You might not expect boats, beaches, and bars to be the ingredients for a gripping legal thriller, but THE VENTURI EFFECT by Sage Webb will surely change your mind.
The book opens with Devlin Winters trying to escape the pressure of a partnership at a big criminal defense firm in Chicago. After a total professional breakdown, Winters is flirting with alcoholism and hiding from herself by working on a tourist boardwalk and doing very little on her dilapidated old boat on Galveston Bay. But then a boyfriend from the past turns up with a mysterious little boy and an indictment on his head. Suddenly, Devlin is back in legal action. Though she’s not really a heroine, and she definitely wouldn’t think of herself that way.
“She’s a reluctant protagonist,” Webb says. “She’s smart and doesn’t back down from a fight, but she will avoid a fight as much as she can. Once the fight is inevitable, she’s all in. She’s also conflicted. She wanted a life that included more love than she got from her wealthy, distant, unemotional parents. While she claims to dislike kids, she secretly wanted to marry the sweetheart of her youth and live a simple, family-oriented life. Instead, she ends up hyper-competitive, pursuing a demanding legal career that leaves her no time for relationships. Ultimately, under the pressures of work, she crashes and slinks away from her legal partnership and into a bottle.”
Devlin’s challenge is that her old flame, the proverbial “one who got away,” has a brother who is less than honest in business. This brother ends up getting indicted federally for a complex fraud scheme that involves offshore shell corporations and some not-above-board tax dealings. Devlin is not at all confident about handling the case.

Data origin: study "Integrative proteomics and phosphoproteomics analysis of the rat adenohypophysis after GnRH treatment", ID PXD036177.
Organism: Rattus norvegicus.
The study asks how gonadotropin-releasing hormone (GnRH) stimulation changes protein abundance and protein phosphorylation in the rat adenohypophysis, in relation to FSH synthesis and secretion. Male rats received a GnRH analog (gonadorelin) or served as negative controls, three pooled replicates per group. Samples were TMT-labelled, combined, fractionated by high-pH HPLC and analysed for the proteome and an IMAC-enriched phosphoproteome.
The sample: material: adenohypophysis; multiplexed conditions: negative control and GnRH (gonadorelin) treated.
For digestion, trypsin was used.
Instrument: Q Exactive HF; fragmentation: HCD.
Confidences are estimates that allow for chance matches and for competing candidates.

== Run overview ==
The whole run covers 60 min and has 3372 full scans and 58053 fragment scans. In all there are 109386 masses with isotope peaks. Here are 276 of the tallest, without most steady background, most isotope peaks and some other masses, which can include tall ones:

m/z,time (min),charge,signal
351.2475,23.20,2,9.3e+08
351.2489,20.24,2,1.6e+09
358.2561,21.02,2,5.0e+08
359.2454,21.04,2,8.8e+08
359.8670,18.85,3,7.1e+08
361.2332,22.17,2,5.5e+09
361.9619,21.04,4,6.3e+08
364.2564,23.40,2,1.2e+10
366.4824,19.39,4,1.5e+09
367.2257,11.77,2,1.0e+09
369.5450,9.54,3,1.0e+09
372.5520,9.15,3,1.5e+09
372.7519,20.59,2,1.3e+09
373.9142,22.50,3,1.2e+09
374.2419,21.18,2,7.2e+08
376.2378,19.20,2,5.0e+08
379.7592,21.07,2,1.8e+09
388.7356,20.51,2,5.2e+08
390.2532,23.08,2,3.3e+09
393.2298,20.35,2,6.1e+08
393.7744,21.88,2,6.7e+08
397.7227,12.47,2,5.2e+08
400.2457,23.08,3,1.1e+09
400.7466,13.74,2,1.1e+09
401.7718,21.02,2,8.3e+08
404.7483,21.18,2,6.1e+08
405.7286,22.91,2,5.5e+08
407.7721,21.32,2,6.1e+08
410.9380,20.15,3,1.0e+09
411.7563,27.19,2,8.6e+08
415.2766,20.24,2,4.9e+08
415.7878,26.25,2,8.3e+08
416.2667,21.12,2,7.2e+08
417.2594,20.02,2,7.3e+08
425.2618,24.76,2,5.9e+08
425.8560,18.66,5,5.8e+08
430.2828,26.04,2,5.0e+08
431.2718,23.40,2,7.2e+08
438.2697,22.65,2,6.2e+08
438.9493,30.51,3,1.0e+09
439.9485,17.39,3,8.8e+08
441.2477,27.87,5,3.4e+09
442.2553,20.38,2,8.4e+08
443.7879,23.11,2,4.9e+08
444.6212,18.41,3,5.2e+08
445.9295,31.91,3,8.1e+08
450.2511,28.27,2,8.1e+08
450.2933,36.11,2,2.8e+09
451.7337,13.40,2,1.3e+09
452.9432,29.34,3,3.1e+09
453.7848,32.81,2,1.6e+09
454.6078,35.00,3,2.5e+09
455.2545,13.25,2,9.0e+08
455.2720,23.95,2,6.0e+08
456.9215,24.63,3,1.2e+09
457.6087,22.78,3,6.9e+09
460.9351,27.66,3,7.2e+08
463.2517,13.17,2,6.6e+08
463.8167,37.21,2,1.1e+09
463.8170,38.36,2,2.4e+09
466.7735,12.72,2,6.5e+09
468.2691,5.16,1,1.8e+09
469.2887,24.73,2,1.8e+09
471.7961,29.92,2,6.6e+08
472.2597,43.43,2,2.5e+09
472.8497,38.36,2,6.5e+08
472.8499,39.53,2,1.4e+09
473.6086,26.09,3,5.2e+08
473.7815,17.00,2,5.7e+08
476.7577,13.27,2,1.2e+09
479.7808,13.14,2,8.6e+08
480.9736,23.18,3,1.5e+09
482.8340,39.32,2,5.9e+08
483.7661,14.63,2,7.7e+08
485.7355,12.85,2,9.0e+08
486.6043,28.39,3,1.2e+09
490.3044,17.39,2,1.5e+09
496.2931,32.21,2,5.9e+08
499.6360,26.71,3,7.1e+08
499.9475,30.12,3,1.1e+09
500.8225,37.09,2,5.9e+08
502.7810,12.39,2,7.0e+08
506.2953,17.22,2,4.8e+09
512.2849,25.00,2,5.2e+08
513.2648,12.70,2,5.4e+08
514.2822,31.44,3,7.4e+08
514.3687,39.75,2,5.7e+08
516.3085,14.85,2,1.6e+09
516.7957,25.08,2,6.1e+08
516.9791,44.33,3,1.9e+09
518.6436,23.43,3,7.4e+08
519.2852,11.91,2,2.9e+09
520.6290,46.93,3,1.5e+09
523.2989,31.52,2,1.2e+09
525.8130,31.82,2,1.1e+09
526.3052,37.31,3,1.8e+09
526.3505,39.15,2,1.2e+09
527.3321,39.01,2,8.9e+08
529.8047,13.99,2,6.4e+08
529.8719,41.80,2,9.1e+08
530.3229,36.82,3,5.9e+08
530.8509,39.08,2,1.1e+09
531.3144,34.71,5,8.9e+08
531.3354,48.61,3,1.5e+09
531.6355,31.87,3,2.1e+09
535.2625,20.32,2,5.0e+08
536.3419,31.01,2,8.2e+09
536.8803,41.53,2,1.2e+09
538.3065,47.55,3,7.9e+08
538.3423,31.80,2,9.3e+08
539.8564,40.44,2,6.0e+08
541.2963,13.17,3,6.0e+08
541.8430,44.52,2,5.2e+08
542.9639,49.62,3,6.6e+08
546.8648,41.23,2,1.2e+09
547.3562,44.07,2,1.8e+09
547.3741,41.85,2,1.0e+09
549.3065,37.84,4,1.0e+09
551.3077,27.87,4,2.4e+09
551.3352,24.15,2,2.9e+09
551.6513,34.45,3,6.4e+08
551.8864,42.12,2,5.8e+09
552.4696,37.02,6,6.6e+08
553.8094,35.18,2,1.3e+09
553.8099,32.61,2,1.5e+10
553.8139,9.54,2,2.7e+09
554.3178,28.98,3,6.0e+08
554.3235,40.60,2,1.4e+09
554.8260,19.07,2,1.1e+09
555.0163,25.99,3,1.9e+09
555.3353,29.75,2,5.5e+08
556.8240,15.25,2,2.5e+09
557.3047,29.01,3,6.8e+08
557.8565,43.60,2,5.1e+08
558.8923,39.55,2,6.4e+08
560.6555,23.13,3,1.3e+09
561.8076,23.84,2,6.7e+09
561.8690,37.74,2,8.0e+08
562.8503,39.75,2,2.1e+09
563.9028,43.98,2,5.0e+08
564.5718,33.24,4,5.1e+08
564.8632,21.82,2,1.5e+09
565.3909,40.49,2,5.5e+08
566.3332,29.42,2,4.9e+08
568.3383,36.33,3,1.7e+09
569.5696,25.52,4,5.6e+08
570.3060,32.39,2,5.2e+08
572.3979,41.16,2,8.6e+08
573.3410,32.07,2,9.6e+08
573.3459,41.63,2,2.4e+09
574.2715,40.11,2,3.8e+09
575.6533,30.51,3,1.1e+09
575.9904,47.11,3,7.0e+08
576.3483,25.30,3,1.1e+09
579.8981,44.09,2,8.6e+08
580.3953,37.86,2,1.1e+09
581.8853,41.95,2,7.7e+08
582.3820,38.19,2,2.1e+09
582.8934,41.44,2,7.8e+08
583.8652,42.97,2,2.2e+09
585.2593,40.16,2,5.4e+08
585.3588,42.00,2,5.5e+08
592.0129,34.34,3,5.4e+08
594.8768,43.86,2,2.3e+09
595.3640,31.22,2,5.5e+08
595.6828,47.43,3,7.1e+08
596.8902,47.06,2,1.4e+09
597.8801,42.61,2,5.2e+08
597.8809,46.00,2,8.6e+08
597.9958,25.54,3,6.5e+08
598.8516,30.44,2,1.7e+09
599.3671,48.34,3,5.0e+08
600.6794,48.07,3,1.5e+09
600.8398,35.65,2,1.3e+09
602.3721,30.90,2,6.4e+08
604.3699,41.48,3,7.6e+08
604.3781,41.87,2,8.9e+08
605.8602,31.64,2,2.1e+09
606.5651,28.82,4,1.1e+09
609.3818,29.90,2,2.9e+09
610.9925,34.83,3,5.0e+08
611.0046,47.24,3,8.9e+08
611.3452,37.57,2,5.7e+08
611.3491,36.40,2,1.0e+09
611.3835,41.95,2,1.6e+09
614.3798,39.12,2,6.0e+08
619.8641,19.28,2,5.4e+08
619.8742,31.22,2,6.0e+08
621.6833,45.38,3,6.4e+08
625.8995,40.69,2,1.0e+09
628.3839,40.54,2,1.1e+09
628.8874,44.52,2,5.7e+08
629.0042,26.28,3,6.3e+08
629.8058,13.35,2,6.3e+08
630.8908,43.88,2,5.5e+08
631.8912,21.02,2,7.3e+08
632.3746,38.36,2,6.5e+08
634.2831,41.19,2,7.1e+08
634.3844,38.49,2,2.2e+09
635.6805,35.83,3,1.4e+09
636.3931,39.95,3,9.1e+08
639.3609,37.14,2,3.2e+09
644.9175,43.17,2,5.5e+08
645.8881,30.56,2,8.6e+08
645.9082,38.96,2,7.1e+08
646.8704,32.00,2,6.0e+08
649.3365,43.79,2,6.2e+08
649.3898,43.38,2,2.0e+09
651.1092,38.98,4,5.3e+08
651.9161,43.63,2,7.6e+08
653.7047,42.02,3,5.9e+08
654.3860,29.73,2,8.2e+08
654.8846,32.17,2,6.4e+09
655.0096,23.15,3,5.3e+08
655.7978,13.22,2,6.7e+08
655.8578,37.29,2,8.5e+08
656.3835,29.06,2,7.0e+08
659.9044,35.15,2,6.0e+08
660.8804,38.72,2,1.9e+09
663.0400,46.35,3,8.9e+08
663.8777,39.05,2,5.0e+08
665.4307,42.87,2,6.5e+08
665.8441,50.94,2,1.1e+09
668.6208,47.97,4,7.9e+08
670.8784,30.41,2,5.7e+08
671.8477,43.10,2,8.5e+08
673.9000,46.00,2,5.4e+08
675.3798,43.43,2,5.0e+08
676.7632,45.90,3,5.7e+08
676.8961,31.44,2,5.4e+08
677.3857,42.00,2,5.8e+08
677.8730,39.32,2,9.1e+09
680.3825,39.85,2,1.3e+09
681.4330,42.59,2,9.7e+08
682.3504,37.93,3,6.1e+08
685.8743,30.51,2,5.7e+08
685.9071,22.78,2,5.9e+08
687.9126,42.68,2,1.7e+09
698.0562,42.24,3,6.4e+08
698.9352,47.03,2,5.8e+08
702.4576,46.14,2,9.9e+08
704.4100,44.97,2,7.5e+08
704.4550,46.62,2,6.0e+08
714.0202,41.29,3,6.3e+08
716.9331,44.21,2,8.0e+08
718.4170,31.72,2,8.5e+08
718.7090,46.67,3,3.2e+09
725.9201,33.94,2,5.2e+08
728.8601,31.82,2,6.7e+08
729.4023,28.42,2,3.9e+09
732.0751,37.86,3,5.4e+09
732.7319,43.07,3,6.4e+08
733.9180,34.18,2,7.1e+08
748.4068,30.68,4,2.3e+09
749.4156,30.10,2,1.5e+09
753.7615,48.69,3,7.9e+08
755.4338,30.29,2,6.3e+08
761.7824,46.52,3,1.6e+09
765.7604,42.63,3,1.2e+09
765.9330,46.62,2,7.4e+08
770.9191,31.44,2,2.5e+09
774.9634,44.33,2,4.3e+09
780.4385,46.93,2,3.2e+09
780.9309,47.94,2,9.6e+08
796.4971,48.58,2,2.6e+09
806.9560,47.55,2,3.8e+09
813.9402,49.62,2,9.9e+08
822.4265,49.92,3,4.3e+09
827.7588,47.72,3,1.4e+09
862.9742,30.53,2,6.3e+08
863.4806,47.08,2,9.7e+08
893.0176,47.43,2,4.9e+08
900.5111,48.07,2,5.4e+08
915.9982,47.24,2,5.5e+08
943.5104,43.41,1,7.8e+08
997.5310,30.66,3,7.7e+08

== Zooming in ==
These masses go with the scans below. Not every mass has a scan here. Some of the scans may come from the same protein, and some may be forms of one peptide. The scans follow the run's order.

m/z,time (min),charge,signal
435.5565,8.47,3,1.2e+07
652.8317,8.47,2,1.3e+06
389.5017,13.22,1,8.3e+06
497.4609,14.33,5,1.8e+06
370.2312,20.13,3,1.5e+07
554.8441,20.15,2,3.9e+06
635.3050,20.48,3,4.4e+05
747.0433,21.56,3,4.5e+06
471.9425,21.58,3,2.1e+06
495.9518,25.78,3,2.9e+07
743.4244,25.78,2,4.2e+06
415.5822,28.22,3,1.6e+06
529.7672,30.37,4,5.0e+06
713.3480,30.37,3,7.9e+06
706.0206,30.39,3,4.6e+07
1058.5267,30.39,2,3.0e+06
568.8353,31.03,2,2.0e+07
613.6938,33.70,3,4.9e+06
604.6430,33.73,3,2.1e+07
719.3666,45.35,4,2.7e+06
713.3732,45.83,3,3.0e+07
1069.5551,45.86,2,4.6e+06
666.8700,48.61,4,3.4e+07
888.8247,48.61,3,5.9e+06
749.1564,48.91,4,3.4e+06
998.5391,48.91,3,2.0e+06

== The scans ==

“Part of the story is Devlin pulling herself back together,” Webb says. “Her professional crash and burn that sends her out of Chicago and down to Texas leaves her confidence severely shaken, so as she faces the legal challenges of the story, she feels insecure.”
But the government goes after Devlin’s love interest, alleging that he was involved with his brother’s shady dealings. So Devlin ends up having to represent him, which involves trying to untangle a web of business fraud that stretches across the ocean. Devlin soon finds herself on a sailboat bound for St. Kitts in a race for exculpatory evidence. Why does the setting matter?
“St. Kitts is important because of the financial landscape there and the issues of extradition with the US,” Webb says. “Fraud offenders often turn to the islands in seeking to cover their tracks. It also matters because of issues of international kidnapping and Hague Convention treaty provisions. There’s a fight over a nine-year-old who gets caught up in his dad’s wrongdoing and ends up a pawn for the adults.”
While Webb has more than a decade of experience in criminal defense, this case is not based on a personal experience. But these sorts of schemes do occur, and she has worked on many large-scale fraud cases.